The Importance of the Impossible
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Oscar Wilde on Fantasy

Posted by A.E. Marling in Charitable Lying

I have a feeling that if I reanimated Oscar Wilde amidst the crackle of lightning in my laboratory and asked him what he thought about the fantasy genre, he would say,

“I can’t stand it. It’s entirely too believable.”

But that was his way. In fact, the one novel he wrote, the Picture of Dorian Gray (1890), sported a significant fantasy element. In the story, an Adonis named Dorian stays forever young and beautiful, while the depiction of him in his portrait ages. By concocting this “what if” scenario, Oscar Wilde flipped reality on its head to better understand and appreciate it, a keystone of the fantasy genre. The frilled man himself said,

“Lying, the telling of beautiful untrue things, is the proper aim of Art.”

Oscar Wilde wanted writing to be larger and more beautiful than life and more imaginative. He expressed this sentiment most playfully in his essay “The Decay of Lying,” where he bemoans, “It is a very sad thing that nowadays there is so little useless information.” He appreciated the importance of reading for its own sake, rather than for the exclusive goal of improving oneself. Learning is fine, even essential, but without play, we become apathetic toward life, a topic I discuss in a prior blog post. In that post I site research done by Dr. Brown for added validity, a tactic of which Oscar Wilde would have disapproved.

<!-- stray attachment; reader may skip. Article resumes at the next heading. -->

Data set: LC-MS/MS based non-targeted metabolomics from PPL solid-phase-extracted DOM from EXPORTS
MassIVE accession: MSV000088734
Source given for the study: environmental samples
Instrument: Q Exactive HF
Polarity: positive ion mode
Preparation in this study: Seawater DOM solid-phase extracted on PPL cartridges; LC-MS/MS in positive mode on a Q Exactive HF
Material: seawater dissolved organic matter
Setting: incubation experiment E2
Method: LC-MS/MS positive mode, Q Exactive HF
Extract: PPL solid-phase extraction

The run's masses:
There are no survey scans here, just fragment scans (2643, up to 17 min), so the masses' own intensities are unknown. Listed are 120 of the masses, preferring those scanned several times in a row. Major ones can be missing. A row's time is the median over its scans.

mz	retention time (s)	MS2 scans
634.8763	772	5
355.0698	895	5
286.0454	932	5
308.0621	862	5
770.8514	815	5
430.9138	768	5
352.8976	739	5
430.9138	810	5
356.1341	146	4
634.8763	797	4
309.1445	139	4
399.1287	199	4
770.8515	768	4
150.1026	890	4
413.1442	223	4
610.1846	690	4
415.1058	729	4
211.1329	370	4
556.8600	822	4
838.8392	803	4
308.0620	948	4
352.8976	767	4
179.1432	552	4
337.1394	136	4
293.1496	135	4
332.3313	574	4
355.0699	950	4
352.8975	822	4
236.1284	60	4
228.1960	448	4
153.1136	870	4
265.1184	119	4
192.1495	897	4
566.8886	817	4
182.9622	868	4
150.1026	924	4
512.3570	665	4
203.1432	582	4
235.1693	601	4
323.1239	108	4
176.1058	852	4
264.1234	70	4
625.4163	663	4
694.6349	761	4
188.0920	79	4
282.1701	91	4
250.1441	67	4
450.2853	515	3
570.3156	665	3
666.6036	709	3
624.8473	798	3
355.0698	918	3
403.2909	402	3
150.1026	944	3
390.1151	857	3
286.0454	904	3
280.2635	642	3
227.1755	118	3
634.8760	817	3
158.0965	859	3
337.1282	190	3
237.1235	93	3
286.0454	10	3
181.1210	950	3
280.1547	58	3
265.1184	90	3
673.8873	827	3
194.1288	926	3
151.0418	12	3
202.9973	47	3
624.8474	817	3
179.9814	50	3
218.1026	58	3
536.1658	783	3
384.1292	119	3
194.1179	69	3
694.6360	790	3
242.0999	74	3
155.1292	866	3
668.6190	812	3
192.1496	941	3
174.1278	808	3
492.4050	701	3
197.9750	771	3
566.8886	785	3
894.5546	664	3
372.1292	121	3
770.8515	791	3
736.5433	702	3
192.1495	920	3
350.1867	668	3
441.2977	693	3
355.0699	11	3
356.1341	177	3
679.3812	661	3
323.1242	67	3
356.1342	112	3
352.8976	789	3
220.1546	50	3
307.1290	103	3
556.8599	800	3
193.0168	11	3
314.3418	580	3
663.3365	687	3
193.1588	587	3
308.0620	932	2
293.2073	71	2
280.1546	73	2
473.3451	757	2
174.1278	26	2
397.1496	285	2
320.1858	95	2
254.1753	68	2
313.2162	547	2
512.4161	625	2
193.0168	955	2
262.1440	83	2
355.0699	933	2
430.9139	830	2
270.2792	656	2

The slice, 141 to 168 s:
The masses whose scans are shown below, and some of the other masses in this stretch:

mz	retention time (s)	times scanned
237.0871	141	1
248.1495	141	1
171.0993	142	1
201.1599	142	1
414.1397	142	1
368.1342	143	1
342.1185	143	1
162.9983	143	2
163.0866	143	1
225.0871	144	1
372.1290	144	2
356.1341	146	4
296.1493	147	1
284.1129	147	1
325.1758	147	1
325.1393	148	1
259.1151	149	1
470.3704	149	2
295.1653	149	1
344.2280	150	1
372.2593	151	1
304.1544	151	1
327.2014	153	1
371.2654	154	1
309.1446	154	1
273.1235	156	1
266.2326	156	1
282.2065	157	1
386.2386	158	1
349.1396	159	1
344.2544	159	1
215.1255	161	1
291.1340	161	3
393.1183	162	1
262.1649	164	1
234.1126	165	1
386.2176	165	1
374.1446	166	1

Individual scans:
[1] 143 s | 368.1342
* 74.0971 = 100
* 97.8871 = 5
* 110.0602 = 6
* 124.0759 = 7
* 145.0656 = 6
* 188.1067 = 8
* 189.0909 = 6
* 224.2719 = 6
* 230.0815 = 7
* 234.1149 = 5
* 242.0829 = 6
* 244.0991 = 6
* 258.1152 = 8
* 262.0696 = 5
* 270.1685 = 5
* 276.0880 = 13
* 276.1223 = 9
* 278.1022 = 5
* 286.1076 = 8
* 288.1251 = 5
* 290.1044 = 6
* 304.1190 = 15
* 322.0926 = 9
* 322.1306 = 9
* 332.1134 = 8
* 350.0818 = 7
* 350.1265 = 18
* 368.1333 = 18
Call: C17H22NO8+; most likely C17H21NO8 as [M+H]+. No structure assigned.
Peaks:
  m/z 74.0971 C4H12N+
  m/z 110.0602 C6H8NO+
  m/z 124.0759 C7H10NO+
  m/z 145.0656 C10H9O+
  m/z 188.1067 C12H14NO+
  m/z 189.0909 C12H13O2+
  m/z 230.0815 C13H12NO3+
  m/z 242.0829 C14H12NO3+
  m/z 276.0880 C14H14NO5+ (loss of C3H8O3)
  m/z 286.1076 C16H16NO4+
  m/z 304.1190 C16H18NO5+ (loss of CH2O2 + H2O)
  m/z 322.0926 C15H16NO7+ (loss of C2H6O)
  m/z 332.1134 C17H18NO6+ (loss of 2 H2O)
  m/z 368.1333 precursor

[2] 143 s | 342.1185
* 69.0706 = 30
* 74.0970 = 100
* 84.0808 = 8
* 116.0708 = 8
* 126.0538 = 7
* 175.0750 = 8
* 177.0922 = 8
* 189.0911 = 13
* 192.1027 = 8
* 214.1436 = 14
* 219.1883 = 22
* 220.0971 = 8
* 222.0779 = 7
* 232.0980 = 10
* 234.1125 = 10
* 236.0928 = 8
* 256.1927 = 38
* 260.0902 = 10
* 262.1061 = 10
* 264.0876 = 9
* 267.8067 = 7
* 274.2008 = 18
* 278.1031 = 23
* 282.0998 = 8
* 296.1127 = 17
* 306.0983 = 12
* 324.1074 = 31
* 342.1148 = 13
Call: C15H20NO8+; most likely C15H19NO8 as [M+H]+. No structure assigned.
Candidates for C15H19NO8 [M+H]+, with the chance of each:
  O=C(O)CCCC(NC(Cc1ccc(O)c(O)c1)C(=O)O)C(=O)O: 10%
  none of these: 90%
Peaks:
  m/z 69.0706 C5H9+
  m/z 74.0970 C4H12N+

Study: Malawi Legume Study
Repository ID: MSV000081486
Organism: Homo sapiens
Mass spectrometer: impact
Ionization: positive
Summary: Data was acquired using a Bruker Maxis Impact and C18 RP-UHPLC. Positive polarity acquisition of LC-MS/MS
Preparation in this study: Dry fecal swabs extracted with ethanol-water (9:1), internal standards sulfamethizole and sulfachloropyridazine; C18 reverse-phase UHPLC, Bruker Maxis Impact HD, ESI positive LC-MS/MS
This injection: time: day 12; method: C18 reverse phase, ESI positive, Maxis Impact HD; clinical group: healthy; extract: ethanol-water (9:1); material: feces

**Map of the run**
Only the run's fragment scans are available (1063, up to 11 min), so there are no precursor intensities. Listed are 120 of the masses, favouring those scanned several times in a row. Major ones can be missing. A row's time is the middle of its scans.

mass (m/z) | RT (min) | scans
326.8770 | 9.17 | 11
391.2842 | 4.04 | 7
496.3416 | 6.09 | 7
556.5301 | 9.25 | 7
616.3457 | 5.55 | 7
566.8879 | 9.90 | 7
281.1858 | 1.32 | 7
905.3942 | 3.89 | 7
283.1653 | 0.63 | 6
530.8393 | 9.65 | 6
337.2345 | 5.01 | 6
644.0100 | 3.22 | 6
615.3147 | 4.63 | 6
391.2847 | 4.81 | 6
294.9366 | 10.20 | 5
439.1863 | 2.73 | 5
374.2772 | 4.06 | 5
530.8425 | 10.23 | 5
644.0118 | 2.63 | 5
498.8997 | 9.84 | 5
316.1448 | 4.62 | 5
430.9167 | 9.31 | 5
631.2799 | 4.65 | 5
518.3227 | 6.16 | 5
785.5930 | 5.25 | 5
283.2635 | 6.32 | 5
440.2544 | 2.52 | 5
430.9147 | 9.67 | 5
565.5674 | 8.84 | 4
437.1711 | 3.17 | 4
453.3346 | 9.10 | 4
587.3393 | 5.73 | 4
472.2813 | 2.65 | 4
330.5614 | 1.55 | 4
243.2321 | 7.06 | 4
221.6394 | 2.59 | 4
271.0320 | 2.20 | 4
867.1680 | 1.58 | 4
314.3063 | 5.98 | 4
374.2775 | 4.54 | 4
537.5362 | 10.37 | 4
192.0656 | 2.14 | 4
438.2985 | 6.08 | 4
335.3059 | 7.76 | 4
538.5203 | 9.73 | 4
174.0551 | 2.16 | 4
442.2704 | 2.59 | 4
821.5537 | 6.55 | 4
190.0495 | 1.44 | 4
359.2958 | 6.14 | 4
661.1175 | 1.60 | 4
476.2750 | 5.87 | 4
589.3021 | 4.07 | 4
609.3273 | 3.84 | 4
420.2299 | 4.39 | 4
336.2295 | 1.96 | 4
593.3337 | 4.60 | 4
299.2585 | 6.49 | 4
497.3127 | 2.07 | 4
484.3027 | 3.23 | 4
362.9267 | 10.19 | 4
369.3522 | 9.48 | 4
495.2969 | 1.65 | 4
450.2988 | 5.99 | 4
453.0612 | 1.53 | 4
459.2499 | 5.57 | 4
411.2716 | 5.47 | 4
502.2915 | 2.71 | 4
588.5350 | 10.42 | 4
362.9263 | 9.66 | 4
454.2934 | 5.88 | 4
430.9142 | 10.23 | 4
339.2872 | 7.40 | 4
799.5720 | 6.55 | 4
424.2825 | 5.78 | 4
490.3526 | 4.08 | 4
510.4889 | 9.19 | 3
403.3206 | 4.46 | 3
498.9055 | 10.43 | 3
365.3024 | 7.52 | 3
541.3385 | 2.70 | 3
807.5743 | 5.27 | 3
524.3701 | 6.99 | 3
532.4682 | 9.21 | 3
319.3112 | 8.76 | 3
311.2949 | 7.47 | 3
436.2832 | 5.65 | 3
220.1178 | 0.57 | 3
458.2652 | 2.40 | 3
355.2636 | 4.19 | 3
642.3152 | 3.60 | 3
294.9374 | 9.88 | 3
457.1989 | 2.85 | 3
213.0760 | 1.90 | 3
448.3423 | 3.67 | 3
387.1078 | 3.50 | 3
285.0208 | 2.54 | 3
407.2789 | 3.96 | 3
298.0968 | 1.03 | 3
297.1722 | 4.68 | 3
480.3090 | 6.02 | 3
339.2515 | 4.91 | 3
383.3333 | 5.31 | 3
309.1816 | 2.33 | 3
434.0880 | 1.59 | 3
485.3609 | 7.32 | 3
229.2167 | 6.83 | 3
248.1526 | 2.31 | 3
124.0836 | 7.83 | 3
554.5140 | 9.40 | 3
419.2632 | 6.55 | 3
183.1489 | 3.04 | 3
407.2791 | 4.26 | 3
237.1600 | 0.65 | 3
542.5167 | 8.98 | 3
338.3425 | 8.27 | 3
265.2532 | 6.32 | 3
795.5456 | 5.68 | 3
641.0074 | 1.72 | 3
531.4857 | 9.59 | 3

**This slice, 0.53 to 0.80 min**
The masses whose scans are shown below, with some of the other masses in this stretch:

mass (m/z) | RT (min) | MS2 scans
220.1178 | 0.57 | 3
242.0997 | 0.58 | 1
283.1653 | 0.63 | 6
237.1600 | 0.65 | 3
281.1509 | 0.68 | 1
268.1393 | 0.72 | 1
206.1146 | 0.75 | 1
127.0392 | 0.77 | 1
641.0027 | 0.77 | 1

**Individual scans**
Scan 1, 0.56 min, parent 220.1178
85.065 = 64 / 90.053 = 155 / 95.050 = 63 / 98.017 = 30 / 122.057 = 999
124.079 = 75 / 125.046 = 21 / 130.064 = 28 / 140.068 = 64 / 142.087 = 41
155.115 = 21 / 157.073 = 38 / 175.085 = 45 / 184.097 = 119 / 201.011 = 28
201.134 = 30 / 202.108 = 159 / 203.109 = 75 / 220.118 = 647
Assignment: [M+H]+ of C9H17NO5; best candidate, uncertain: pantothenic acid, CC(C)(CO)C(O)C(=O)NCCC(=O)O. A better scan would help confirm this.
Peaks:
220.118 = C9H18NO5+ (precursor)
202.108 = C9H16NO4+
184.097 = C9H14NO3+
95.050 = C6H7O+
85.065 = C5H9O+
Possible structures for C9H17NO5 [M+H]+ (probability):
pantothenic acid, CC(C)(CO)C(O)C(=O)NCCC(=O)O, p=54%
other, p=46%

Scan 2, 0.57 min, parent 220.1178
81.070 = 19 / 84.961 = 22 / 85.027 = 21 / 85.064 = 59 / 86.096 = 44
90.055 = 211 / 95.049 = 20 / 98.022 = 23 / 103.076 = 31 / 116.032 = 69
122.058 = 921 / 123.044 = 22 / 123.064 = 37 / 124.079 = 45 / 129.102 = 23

“How different from the temper of the true liar, with his frank, fearless statements, his superb irresponsibility, his healthy, natural disdain of proof of any kind!”

Clearly, Professor Wilde, I have much to learn. In the same essay, he grieves,

“The ancient historians gave us delightful fiction in the form of fact; the modern novelist presents us with dull facts under the guise of fiction.”

I would like to think that the undead Oscar Wilde would nowadays either write fantasy novels, or at least enjoy reading them. (He loved studying the ancients and their mythos.) He would be an advocate of titillating one’s sense of whimsy through tales of magic and foreign worlds.

As you must by now have gathered, Oscar Wilde is my literary hero. I had no choice but to cast a character in my novel who wields paradoxical wit, in his honor. If the undead Oscar Wilde asked why said character also commands a forbidden, devilish magic, I would reply,

But, Oscar, the only way to be well thought of these days is to be infamous.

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3 Responses

  • rese says:

    hey! great site! and how i do luv mr. wilde. =)

  • I really enjoyed this post. Oscar Wilde is one of my favorite writers as well. I’ve always found his ability to craft personalities (such as Lord Henry in Dorian Grey) who can espouse such outrageously antipathetic views of their own caste to be nothing short of brilliant. Paradoxical wit, as you name it above. Exactly.

    I must agree that Mr. Wilde would certainly have enjoyed the Fantasy genre, and I agree on its importance overall. We’re inundated with reality, which cannot but darken our dreams. A bit of whimsy, a sparkle of possibility, these things are so vital to evolution toward higher levels of existence for our culture. Our lives are only as magical as we make them.

  • If I ever had the ability to go back in time, I would use it to meet Oscar Wilde.
    The idea of undead Oscar Wilde is hilarious enough (that’s something I would love to hear him comment) but yes, I would also want to know what he would have to say about fantasy. Your imaginary quote looks too believable 😀
    This very post is a reason I started to follow you :] I like your way of thinking.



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